This will be the sixth Ryder Cup in which former Gophers star Tom Lehman has participated when play gets underway Friday at Hazeltine National Golf Course, and the former Ryder Cup captain talked about some of his experiences playing in the tournament and working as a captain or assistant captain.

Lehman competed three times as a player, with the Americans losing 14 ½-13 ½ to the Europeans at Oak Hill (near Rochester, N.Y.) in 1995 and by the same score at Valderrama in Sotogrande, Spain, in 1997. The U.S. won 14 ½-13 ½ at The Country Club in Brookline, Mass., in 1999.

“It is no fun to lose,” Lehman said. “It’s a great experience, I loved it, played some good golf, but it was no fun losing. It was way more fun winning. Way more fun winning. It’s very difficult to watch the Europeans celebrate, especially on U.S. soil, at the end of a Ryder Cup. I just don’t want to see that happen again this year.”

Lehman also served as a non-playing captain at The K Club near Dublin, Ireland, in 2006, and an assistant captain at Celtic Manor Resort in Newport, Wales, in 2010 and this week at Hazeltine.

Lehman was asked if there’s any reason he can pinpoint for the Europeans’ success in recent tournaments, winning six of the past seven Ryder Cups.

“That’s a great question,” he said. “If you can figure out why, maybe we’ll win this time. It seems to me they play with less pressure on themselves and they make a lot more putts. I think we definitely have over the years put more pressure on ourselves than we needed to. We play with a little more anxiety than we need to. And if we can relax and just play golf, we’ll probably be a lot better off for it.”


Hazeltine challenge

Lehman talked about what he expects from Hazeltine and how the course will affect golfers on both sides.

“Hazeltine has always been very difficult,” he said. “Every time there has been a major championship out there, it has really tested the field. It’s a very daunting challenge, difficult shots, awkward shots, some real length in the par-5s and par-3s, so it’s really kind of become one of the more difficult golf courses that you will play. Of course, the best players over the week will definitely rise to the top, and I think if the U.S. team has the better players, which I think we do, I think we will rise to the top.”

How does he think the weather and course preparation will affect play?

“I think it’s going to be set up in such a way to promote birdies,” Lehman said. “I think the fans want to see birdies, I think the players would prefer to play a course where you can make birdies. There isn’t a lot of rough, though there is some length, and it’s playing quite wet right now, so it is playing a bit long.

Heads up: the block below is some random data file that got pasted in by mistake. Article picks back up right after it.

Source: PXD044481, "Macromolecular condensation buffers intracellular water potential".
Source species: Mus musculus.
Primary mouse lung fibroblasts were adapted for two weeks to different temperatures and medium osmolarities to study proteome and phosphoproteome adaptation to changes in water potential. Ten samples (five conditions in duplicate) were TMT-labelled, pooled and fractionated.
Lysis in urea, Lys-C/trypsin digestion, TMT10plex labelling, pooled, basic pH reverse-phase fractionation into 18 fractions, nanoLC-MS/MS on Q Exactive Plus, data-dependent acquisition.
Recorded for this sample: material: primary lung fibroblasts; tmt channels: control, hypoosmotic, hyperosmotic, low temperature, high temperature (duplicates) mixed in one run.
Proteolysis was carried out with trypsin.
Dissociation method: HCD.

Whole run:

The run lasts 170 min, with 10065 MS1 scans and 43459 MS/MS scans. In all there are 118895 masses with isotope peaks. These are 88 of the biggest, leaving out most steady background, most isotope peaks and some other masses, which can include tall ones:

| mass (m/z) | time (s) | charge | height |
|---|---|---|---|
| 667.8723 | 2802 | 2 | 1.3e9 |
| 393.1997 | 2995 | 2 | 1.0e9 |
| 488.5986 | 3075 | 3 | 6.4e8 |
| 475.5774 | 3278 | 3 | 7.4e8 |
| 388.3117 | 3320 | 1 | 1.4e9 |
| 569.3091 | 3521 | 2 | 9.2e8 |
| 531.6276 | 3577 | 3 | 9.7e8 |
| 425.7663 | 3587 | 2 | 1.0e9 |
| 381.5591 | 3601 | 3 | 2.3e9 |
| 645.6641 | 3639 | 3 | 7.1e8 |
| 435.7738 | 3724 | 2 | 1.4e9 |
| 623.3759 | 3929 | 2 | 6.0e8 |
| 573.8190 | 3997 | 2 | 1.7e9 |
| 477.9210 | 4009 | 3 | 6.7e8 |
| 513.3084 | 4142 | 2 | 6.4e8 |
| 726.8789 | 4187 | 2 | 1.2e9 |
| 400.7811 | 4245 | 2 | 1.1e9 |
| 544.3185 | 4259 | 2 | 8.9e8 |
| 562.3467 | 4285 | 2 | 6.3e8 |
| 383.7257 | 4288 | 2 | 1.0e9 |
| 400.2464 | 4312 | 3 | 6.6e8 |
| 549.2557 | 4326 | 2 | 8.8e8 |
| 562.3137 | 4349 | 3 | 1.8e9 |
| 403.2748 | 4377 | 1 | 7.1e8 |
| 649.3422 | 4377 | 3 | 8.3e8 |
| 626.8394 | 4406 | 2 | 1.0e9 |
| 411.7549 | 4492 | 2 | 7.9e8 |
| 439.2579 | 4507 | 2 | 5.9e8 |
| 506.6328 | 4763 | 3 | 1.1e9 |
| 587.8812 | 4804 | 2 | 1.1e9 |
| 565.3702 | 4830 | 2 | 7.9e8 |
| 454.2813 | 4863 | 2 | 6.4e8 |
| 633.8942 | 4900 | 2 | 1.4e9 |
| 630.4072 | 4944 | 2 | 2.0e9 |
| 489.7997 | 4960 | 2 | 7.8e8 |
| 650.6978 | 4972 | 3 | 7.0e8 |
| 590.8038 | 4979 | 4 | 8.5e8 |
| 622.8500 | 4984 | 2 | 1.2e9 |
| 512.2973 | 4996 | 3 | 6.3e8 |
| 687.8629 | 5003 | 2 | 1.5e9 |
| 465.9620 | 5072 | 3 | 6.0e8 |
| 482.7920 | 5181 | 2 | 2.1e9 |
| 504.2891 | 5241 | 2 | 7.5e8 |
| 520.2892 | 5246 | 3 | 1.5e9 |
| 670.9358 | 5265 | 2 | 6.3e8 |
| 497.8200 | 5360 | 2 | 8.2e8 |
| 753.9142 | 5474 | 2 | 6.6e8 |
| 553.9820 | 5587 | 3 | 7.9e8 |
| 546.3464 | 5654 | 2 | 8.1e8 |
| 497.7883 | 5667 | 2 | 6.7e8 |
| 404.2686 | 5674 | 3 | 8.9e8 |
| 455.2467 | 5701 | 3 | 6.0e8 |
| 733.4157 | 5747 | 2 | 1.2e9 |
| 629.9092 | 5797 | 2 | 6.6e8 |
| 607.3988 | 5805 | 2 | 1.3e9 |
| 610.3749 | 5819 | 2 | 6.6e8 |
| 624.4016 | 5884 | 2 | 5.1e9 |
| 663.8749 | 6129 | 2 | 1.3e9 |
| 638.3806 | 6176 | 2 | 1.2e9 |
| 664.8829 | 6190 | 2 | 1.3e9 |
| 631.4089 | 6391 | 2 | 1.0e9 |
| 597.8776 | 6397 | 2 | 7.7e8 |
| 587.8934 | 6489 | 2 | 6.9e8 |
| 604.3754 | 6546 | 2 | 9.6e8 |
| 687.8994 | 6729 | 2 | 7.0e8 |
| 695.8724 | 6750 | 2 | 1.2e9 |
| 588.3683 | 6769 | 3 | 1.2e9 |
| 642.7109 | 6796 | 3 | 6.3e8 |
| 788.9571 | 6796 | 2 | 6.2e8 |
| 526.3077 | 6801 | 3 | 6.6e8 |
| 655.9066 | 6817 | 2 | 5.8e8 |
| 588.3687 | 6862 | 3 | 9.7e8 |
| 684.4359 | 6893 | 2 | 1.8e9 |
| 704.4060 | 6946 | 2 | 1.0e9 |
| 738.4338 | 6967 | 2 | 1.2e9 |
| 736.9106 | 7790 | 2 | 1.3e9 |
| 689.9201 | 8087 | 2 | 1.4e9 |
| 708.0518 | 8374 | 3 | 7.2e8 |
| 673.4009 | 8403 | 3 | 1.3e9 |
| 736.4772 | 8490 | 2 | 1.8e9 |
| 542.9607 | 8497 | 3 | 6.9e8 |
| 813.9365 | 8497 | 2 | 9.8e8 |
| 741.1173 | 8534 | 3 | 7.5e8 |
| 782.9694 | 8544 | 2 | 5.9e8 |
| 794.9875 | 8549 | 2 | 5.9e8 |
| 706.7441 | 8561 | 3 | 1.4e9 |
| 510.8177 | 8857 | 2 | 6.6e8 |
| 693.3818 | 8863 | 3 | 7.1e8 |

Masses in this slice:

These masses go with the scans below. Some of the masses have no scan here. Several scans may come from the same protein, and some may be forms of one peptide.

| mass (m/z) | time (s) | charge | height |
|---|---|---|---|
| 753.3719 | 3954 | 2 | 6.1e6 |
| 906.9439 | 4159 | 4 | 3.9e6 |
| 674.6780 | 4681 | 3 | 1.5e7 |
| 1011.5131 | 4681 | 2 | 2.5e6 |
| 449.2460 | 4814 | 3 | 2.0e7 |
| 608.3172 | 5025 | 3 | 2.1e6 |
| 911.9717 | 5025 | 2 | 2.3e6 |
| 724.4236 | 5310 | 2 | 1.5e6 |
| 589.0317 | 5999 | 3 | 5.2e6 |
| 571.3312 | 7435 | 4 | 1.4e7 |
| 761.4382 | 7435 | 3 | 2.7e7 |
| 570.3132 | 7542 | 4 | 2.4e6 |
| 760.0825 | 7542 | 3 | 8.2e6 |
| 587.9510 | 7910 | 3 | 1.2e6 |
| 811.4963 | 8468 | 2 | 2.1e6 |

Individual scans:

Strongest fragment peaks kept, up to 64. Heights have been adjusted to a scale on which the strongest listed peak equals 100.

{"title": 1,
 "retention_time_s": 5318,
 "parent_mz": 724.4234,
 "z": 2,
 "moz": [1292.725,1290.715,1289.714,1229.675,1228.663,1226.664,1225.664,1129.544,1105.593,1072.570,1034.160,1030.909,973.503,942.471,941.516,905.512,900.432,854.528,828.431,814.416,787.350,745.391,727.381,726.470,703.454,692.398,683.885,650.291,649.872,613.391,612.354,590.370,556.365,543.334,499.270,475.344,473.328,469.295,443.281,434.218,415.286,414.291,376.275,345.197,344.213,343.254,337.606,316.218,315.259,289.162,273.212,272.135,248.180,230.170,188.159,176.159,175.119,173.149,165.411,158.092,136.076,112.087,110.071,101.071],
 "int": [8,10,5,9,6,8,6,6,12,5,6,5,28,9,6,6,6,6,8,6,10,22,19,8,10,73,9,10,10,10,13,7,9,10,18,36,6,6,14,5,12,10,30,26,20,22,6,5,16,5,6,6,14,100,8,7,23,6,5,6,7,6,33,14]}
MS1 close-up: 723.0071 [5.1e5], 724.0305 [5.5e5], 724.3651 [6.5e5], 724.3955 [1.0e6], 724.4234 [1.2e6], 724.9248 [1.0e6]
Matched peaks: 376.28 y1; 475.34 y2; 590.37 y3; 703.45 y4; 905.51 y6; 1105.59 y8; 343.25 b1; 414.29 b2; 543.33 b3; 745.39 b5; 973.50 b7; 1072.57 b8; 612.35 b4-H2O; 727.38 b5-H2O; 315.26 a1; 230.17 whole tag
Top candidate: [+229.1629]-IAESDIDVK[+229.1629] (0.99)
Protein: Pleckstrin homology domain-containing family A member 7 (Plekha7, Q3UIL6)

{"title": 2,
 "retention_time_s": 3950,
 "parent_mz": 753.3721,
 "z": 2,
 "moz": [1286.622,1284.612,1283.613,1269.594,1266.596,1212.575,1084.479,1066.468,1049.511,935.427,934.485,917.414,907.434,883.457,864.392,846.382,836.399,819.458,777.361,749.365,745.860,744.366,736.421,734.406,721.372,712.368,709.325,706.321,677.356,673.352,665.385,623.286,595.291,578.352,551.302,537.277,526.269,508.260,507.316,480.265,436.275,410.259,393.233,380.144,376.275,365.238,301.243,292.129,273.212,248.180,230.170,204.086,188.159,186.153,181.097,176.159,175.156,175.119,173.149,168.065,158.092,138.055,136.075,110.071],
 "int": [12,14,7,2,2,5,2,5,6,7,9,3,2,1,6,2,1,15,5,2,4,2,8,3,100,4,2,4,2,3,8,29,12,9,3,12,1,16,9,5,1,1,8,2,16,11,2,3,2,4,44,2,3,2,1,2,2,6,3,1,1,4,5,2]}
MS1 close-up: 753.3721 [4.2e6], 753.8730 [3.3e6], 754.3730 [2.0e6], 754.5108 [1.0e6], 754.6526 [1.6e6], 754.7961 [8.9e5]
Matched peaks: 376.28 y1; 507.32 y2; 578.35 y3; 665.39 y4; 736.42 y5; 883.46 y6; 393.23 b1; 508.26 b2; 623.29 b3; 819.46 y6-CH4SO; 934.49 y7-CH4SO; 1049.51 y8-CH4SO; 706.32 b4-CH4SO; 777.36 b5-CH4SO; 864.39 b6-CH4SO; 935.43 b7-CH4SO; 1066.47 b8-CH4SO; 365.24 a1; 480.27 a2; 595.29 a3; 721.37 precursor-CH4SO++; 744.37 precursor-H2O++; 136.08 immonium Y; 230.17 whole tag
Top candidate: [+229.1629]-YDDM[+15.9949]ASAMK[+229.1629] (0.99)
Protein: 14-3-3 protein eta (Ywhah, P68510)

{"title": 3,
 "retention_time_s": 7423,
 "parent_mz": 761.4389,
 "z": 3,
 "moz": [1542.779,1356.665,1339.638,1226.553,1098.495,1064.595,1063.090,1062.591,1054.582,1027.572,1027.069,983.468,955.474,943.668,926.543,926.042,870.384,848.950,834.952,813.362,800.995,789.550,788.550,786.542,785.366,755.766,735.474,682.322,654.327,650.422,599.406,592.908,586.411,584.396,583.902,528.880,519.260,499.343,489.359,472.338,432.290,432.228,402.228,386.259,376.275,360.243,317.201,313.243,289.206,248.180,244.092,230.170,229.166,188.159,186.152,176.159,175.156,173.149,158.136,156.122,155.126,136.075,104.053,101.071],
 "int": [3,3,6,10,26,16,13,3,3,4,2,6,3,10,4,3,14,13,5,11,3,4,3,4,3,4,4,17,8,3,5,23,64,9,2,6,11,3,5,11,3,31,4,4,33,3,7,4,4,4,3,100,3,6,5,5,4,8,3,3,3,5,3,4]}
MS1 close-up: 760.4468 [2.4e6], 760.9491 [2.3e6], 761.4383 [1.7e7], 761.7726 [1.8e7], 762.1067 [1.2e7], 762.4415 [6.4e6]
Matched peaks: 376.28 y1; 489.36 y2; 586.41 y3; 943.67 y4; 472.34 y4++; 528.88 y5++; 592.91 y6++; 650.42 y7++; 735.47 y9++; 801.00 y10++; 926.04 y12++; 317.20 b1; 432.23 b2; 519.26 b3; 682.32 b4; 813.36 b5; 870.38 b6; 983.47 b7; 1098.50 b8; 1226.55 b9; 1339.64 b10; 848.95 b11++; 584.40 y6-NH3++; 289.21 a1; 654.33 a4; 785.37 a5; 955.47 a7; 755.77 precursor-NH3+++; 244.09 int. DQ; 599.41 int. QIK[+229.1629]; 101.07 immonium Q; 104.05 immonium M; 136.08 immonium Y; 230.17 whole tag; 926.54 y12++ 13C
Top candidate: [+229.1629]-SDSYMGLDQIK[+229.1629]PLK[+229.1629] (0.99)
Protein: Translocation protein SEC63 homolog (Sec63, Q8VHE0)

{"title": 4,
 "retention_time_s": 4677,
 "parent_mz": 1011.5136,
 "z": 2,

“But the forecast is quite nice, and I think the course will dry out. I think because of the lack of rough, you’re going to see more birdies than less, but it’s not an easy golf course. It’s a championship golf course, a major venue. If the wind blows at all, it could play very, very difficult.”

A different event

For Lehman, there is no bigger event in golf than the Ryder Cup. He said the raucous atmosphere created by fans is something not seen at many other tournaments.

“If you’ve ever been to a [professional] soccer match, then you’ve been to a Ryder Cup,” Lehman said. “If you watch it on television, watching an AC Milan play Manchester United or something like that, you get a feel for the partisanship and the home team advantage you have due to the amazing fans and the pride they exhibit. It’s like a football game or soccer match on a golf course, very much the kind of thing where every swing of the club makes somebody happy.

“You’ll get a cheer for hitting it within 2 feet with a 5-iron, and you’ll get a cheer if you miss a 3-foot putt. It’s very partisan, very nationalistic, very much a pressure-packed situation. Every hole from the first to the last, from Friday morning to Sunday evening, is like playing the back nine of a major championship. It’s a very unique atmosphere.”

Lehman also thinks this 12-man U.S. squad, which is composed of Dustin Johnson, Jordan Spieth, Phil Mickelson, Patrick Reed, Jimmy Walker, Brooks Koepka, Brandt Snedeker, Zach Johnson, J.B. Holmes, Rickie Fowler, Matt Kuchar and Ryan Moore, will handle the atmosphere better than some recent squads.

“I just think we have a different mentality going in,” Lehman said. “I see a way more relaxed team. Everybody is talking about, ‘Hey, because they lost so much [and] because of the task force, there’s too much pressure on the U.S. team,’ but what I see is a relaxed team and [eager] to go play.

“I see a team that is very motivated to win, very single-minded in their focus on winning. I haven’t seen that kind of collective group mentality on a Ryder Cup team ever. This is a whole different attitude amongst the team going into the Ryder Cup, and it’s extremely positive.”

Lehman was asked how the event has changed from its humble beginnings to what it is today.

“Oh my, I mean think of the beginning like a friendly golf match between two golf clubs or two golf organizations, probably with a barbecue afterwards,” he said. “And now it’s a multi-, multi-, multi-million-dollar-type deal with the biggest audience around the world of any golf tournament, probably the most pressure, the most significant event of the year. It’s like the Super Bowl for golf, a huge deal.”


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Sid Hartman can be heard weekdays on 830-AM at 7:40 and 8:40 a.m. and on Sundays at 9:30 a.m.